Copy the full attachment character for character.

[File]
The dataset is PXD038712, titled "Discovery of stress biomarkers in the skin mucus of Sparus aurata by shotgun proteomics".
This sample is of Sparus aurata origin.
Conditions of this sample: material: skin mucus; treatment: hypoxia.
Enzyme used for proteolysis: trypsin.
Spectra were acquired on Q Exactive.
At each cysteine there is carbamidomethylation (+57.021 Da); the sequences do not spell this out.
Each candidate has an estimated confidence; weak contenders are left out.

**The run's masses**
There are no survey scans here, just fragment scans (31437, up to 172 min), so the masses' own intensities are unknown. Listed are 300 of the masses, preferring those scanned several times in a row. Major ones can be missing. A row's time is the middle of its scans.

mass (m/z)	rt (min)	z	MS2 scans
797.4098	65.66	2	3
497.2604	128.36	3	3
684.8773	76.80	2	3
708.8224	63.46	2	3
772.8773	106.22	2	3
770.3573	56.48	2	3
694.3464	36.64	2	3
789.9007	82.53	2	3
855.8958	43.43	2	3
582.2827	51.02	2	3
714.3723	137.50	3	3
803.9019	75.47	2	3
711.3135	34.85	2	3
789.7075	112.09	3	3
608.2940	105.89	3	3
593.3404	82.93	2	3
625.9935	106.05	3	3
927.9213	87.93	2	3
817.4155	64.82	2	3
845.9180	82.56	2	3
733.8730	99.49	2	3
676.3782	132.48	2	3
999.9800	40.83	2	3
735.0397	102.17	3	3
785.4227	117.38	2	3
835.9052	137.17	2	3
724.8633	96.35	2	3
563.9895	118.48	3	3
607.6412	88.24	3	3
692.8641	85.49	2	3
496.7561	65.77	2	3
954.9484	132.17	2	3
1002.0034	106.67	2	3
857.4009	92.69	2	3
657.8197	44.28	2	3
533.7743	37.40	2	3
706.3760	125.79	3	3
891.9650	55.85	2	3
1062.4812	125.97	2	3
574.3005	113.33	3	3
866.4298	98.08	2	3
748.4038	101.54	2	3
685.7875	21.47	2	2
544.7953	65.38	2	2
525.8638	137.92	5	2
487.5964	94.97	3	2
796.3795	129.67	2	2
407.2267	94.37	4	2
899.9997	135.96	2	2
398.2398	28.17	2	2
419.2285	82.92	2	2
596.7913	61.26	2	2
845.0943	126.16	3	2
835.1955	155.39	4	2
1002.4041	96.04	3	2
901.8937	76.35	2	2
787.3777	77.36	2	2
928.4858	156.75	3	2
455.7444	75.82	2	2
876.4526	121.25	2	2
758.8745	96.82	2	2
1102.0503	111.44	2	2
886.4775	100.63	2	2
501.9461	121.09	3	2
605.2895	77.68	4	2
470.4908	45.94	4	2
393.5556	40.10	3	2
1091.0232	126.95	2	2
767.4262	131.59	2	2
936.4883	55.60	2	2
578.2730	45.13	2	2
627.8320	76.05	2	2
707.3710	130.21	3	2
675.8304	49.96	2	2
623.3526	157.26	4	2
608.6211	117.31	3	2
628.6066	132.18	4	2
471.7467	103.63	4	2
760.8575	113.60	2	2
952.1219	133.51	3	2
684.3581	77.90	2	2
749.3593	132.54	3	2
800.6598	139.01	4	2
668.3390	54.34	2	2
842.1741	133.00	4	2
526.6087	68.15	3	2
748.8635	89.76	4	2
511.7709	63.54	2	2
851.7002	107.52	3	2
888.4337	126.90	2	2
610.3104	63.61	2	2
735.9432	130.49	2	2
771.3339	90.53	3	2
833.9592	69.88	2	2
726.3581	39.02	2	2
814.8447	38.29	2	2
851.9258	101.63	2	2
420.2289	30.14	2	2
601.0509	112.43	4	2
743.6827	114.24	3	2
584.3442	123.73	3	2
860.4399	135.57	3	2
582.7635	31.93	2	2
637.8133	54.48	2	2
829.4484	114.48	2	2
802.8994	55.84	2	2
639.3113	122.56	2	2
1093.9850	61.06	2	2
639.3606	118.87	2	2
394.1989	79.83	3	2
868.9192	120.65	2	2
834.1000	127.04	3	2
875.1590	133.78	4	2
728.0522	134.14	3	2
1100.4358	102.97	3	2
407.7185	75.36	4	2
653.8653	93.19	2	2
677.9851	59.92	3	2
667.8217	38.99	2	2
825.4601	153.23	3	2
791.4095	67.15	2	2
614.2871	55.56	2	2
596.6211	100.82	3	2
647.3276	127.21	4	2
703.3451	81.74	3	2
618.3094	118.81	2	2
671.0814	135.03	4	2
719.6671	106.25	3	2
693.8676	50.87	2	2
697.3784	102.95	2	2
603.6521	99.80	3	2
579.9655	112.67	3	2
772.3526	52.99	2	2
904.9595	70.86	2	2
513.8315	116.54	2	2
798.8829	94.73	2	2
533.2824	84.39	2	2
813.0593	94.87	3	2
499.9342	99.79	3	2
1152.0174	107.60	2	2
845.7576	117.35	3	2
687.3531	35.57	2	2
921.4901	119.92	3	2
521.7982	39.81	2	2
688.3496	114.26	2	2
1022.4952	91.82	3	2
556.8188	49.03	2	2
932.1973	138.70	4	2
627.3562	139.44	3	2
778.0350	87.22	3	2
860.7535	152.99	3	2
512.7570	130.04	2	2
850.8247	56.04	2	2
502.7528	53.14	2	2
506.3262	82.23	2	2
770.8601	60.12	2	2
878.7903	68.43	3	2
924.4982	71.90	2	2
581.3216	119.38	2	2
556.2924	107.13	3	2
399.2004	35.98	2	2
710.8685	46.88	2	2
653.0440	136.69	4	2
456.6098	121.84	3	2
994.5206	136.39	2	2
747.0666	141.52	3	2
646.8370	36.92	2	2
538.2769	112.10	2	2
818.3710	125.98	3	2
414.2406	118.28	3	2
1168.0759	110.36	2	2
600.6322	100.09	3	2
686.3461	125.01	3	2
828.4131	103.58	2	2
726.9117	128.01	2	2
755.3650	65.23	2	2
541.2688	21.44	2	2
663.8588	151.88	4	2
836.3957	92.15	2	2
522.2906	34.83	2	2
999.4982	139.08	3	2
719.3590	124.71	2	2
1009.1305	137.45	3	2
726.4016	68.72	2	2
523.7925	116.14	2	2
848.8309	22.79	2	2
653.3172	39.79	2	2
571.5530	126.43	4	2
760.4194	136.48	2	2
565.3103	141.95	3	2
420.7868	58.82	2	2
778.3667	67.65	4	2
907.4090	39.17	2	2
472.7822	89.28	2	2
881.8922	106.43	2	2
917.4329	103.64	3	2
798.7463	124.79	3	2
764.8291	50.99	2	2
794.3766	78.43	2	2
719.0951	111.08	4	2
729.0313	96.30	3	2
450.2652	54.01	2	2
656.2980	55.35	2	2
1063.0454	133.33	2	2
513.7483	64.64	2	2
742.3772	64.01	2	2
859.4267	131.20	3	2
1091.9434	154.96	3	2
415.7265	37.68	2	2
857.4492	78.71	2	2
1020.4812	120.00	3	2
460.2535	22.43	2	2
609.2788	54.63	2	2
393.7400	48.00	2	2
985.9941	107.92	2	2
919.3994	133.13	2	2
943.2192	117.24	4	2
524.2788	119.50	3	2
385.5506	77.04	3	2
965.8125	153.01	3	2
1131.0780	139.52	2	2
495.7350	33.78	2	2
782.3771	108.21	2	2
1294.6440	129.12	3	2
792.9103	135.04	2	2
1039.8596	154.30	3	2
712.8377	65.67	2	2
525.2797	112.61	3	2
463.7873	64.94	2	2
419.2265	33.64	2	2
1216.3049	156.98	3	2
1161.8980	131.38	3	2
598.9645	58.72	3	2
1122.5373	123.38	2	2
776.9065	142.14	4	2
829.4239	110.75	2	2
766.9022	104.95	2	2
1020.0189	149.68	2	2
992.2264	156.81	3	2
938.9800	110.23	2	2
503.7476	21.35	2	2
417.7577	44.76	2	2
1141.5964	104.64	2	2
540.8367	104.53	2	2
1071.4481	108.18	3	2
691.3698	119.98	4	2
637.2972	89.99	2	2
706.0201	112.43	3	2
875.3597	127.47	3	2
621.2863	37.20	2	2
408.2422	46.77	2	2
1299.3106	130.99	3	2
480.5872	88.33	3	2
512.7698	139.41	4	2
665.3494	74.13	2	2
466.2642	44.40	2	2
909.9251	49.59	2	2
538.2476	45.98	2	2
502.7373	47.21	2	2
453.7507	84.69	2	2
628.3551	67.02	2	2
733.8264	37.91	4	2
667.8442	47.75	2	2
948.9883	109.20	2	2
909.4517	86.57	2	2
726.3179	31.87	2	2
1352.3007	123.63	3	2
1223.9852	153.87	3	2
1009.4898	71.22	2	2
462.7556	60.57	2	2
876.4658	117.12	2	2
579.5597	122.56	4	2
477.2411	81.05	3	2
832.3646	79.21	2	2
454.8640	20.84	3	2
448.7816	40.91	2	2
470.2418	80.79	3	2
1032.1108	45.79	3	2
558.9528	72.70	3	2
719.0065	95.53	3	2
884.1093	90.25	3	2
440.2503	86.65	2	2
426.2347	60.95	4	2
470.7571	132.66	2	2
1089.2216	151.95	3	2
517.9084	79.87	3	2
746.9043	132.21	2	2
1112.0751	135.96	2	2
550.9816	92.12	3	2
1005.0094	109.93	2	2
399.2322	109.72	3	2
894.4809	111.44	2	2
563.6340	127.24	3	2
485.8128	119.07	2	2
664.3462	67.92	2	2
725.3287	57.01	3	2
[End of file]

The dataset is PXD038712, titled "Discovery of stress biomarkers in the skin mucus of Sparus aurata by shotgun proteomics".
This sample is of Sparus aurata origin.
Conditions of this sample: material: skin mucus; treatment: hypoxia.
Enzyme used for proteolysis: trypsin.
Spectra were acquired on Q Exactive.
At each cysteine there is carbamidomethylation (+57.021 Da); the sequences do not spell this out.
Each candidate has an estimated confidence; weak contenders are left out.

**The run's masses**
There are no survey scans here, just fragment scans (31437, up to 172 min), so the masses' own intensities are unknown. Listed are 300 of the masses, preferring those scanned several times in a row. Major ones can be missing. A row's time is the middle of its scans.

mass (m/z)	rt (min)	z	MS2 scans
797.4098	65.66	2	3
497.2604	128.36	3	3
684.8773	76.80	2	3
708.8224	63.46	2	3
772.8773	106.22	2	3
770.3573	56.48	2	3
694.3464	36.64	2	3
789.9007	82.53	2	3
855.8958	43.43	2	3
582.2827	51.02	2	3
714.3723	137.50	3	3
803.9019	75.47	2	3
711.3135	34.85	2	3
789.7075	112.09	3	3
608.2940	105.89	3	3
593.3404	82.93	2	3
625.9935	106.05	3	3
927.9213	87.93	2	3
817.4155	64.82	2	3
845.9180	82.56	2	3
733.8730	99.49	2	3
676.3782	132.48	2	3
999.9800	40.83	2	3
735.0397	102.17	3	3
785.4227	117.38	2	3
835.9052	137.17	2	3
724.8633	96.35	2	3
563.9895	118.48	3	3
607.6412	88.24	3	3
692.8641	85.49	2	3
496.7561	65.77	2	3
954.9484	132.17	2	3
1002.0034	106.67	2	3
857.4009	92.69	2	3
657.8197	44.28	2	3
533.7743	37.40	2	3
706.3760	125.79	3	3
891.9650	55.85	2	3
1062.4812	125.97	2	3
574.3005	113.33	3	3
866.4298	98.08	2	3
748.4038	101.54	2	3
685.7875	21.47	2	2
544.7953	65.38	2	2
525.8638	137.92	5	2
487.5964	94.97	3	2
796.3795	129.67	2	2
407.2267	94.37	4	2
899.9997	135.96	2	2
398.2398	28.17	2	2
419.2285	82.92	2	2
596.7913	61.26	2	2
845.0943	126.16	3	2
835.1955	155.39	4	2
1002.4041	96.04	3	2
901.8937	76.35	2	2
787.3777	77.36	2	2
928.4858	156.75	3	2
455.7444	75.82	2	2
876.4526	121.25	2	2
758.8745	96.82	2	2
1102.0503	111.44	2	2
886.4775	100.63	2	2
501.9461	121.09	3	2
605.2895	77.68	4	2
470.4908	45.94	4	2
393.5556	40.10	3	2
1091.0232	126.95	2	2
767.4262	131.59	2	2
936.4883	55.60	2	2
578.2730	45.13	2	2
627.8320	76.05	2	2
707.3710	130.21	3	2
675.8304	49.96	2	2
623.3526	157.26	4	2
608.6211	117.31	3	2
628.6066	132.18	4	2
471.7467	103.63	4	2
760.8575	113.60	2	2
952.1219	133.51	3	2
684.3581	77.90	2	2
749.3593	132.54	3	2
800.6598	139.01	4	2
668.3390	54.34	2	2
842.1741	133.00	4	2
526.6087	68.15	3	2
748.8635	89.76	4	2
511.7709	63.54	2	2
851.7002	107.52	3	2
888.4337	126.90	2	2
610.3104	63.61	2	2
735.9432	130.49	2	2
771.3339	90.53	3	2
833.9592	69.88	2	2
726.3581	39.02	2	2
814.8447	38.29	2	2
851.9258	101.63	2	2
420.2289	30.14	2	2
601.0509	112.43	4	2
743.6827	114.24	3	2
584.3442	123.73	3	2
860.4399	135.57	3	2
582.7635	31.93	2	2
637.8133	54.48	2	2
829.4484	114.48	2	2
802.8994	55.84	2	2
639.3113	122.56	2	2
1093.9850	61.06	2	2
639.3606	118.87	2	2
394.1989	79.83	3	2
868.9192	120.65	2	2
834.1000	127.04	3	2
875.1590	133.78	4	2
728.0522	134.14	3	2
1100.4358	102.97	3	2
407.7185	75.36	4	2
653.8653	93.19	2	2
677.9851	59.92	3	2
667.8217	38.99	2	2
825.4601	153.23	3	2
791.4095	67.15	2	2
614.2871	55.56	2	2
596.6211	100.82	3	2
647.3276	127.21	4	2
703.3451	81.74	3	2
618.3094	118.81	2	2
671.0814	135.03	4	2
719.6671	106.25	3	2
693.8676	50.87	2	2
697.3784	102.95	2	2
603.6521	99.80	3	2
579.9655	112.67	3	2
772.3526	52.99	2	2
904.9595	70.86	2	2
513.8315	116.54	2	2
798.8829	94.73	2	2
533.2824	84.39	2	2
813.0593	94.87	3	2
499.9342	99.79	3	2
1152.0174	107.60	2	2
845.7576	117.35	3	2
687.3531	35.57	2	2
921.4901	119.92	3	2
521.7982	39.81	2	2
688.3496	114.26	2	2
1022.4952	91.82	3	2
556.8188	49.03	2	2
932.1973	138.70	4	2
627.3562	139.44	3	2
778.0350	87.22	3	2
860.7535	152.99	3	2
512.7570	130.04	2	2
850.8247	56.04	2	2
502.7528	53.14	2	2
506.3262	82.23	2	2
770.8601	60.12	2	2
878.7903	68.43	3	2
924.4982	71.90	2	2
581.3216	119.38	2	2
556.2924	107.13	3	2
399.2004	35.98	2	2
710.8685	46.88	2	2
653.0440	136.69	4	2
456.6098	121.84	3	2
994.5206	136.39	2	2
747.0666	141.52	3	2
646.8370	36.92	2	2
538.2769	112.10	2	2
818.3710	125.98	3	2
414.2406	118.28	3	2
1168.0759	110.36	2	2
600.6322	100.09	3	2
686.3461	125.01	3	2
828.4131	103.58	2	2
726.9117	128.01	2	2
755.3650	65.23	2	2
541.2688	21.44	2	2
663.8588	151.88	4	2
836.3957	92.15	2	2
522.2906	34.83	2	2
999.4982	139.08	3	2
719.3590	124.71	2	2
1009.1305	137.45	3	2
726.4016	68.72	2	2
523.7925	116.14	2	2
848.8309	22.79	2	2
653.3172	39.79	2	2
571.5530	126.43	4	2
760.4194	136.48	2	2
565.3103	141.95	3	2
420.7868	58.82	2	2
778.3667	67.65	4	2
907.4090	39.17	2	2
472.7822	89.28	2	2
881.8922	106.43	2	2
917.4329	103.64	3	2
798.7463	124.79	3	2
764.8291	50.99	2	2
794.3766	78.43	2	2
719.0951	111.08	4	2
729.0313	96.30	3	2
450.2652	54.01	2	2
656.2980	55.35	2	2
1063.0454	133.33	2	2
513.7483	64.64	2	2
742.3772	64.01	2	2
859.4267	131.20	3	2
1091.9434	154.96	3	2
415.7265	37.68	2	2
857.4492	78.71	2	2
1020.4812	120.00	3	2
460.2535	22.43	2	2
609.2788	54.63	2	2
393.7400	48.00	2	2
985.9941	107.92	2	2
919.3994	133.13	2	2
943.2192	117.24	4	2
524.2788	119.50	3	2
385.5506	77.04	3	2
965.8125	153.01	3	2
1131.0780	139.52	2	2
495.7350	33.78	2	2
782.3771	108.21	2	2
1294.6440	129.12	3	2
792.9103	135.04	2	2
1039.8596	154.30	3	2
712.8377	65.67	2	2
525.2797	112.61	3	2
463.7873	64.94	2	2
419.2265	33.64	2	2
1216.3049	156.98	3	2
1161.8980	131.38	3	2
598.9645	58.72	3	2
1122.5373	123.38	2	2
776.9065	142.14	4	2
829.4239	110.75	2	2
766.9022	104.95	2	2
1020.0189	149.68	2	2
992.2264	156.81	3	2
938.9800	110.23	2	2
503.7476	21.35	2	2
417.7577	44.76	2	2
1141.5964	104.64	2	2
540.8367	104.53	2	2
1071.4481	108.18	3	2
691.3698	119.98	4	2
637.2972	89.99	2	2
706.0201	112.43	3	2
875.3597	127.47	3	2
621.2863	37.20	2	2
408.2422	46.77	2	2
1299.3106	130.99	3	2
480.5872	88.33	3	2
512.7698	139.41	4	2
665.3494	74.13	2	2
466.2642	44.40	2	2
909.9251	49.59	2	2
538.2476	45.98	2	2
502.7373	47.21	2	2
453.7507	84.69	2	2
628.3551	67.02	2	2
733.8264	37.91	4	2
667.8442	47.75	2	2
948.9883	109.20	2	2
909.4517	86.57	2	2
726.3179	31.87	2	2
1352.3007	123.63	3	2
1223.9852	153.87	3	2
1009.4898	71.22	2	2
462.7556	60.57	2	2
876.4658	117.12	2	2
579.5597	122.56	4	2
477.2411	81.05	3	2
832.3646	79.21	2	2
454.8640	20.84	3	2
448.7816	40.91	2	2
470.2418	80.79	3	2
1032.1108	45.79	3	2
558.9528	72.70	3	2
719.0065	95.53	3	2
884.1093	90.25	3	2
440.2503	86.65	2	2
426.2347	60.95	4	2
470.7571	132.66	2	2
1089.2216	151.95	3	2
517.9084	79.87	3	2
746.9043	132.21	2	2
1112.0751	135.96	2	2
550.9816	92.12	3	2
1005.0094	109.93	2	2
399.2322	109.72	3	2
894.4809	111.44	2	2
563.6340	127.24	3	2
485.8128	119.07	2	2
664.3462	67.92	2	2
725.3287	57.01	3	2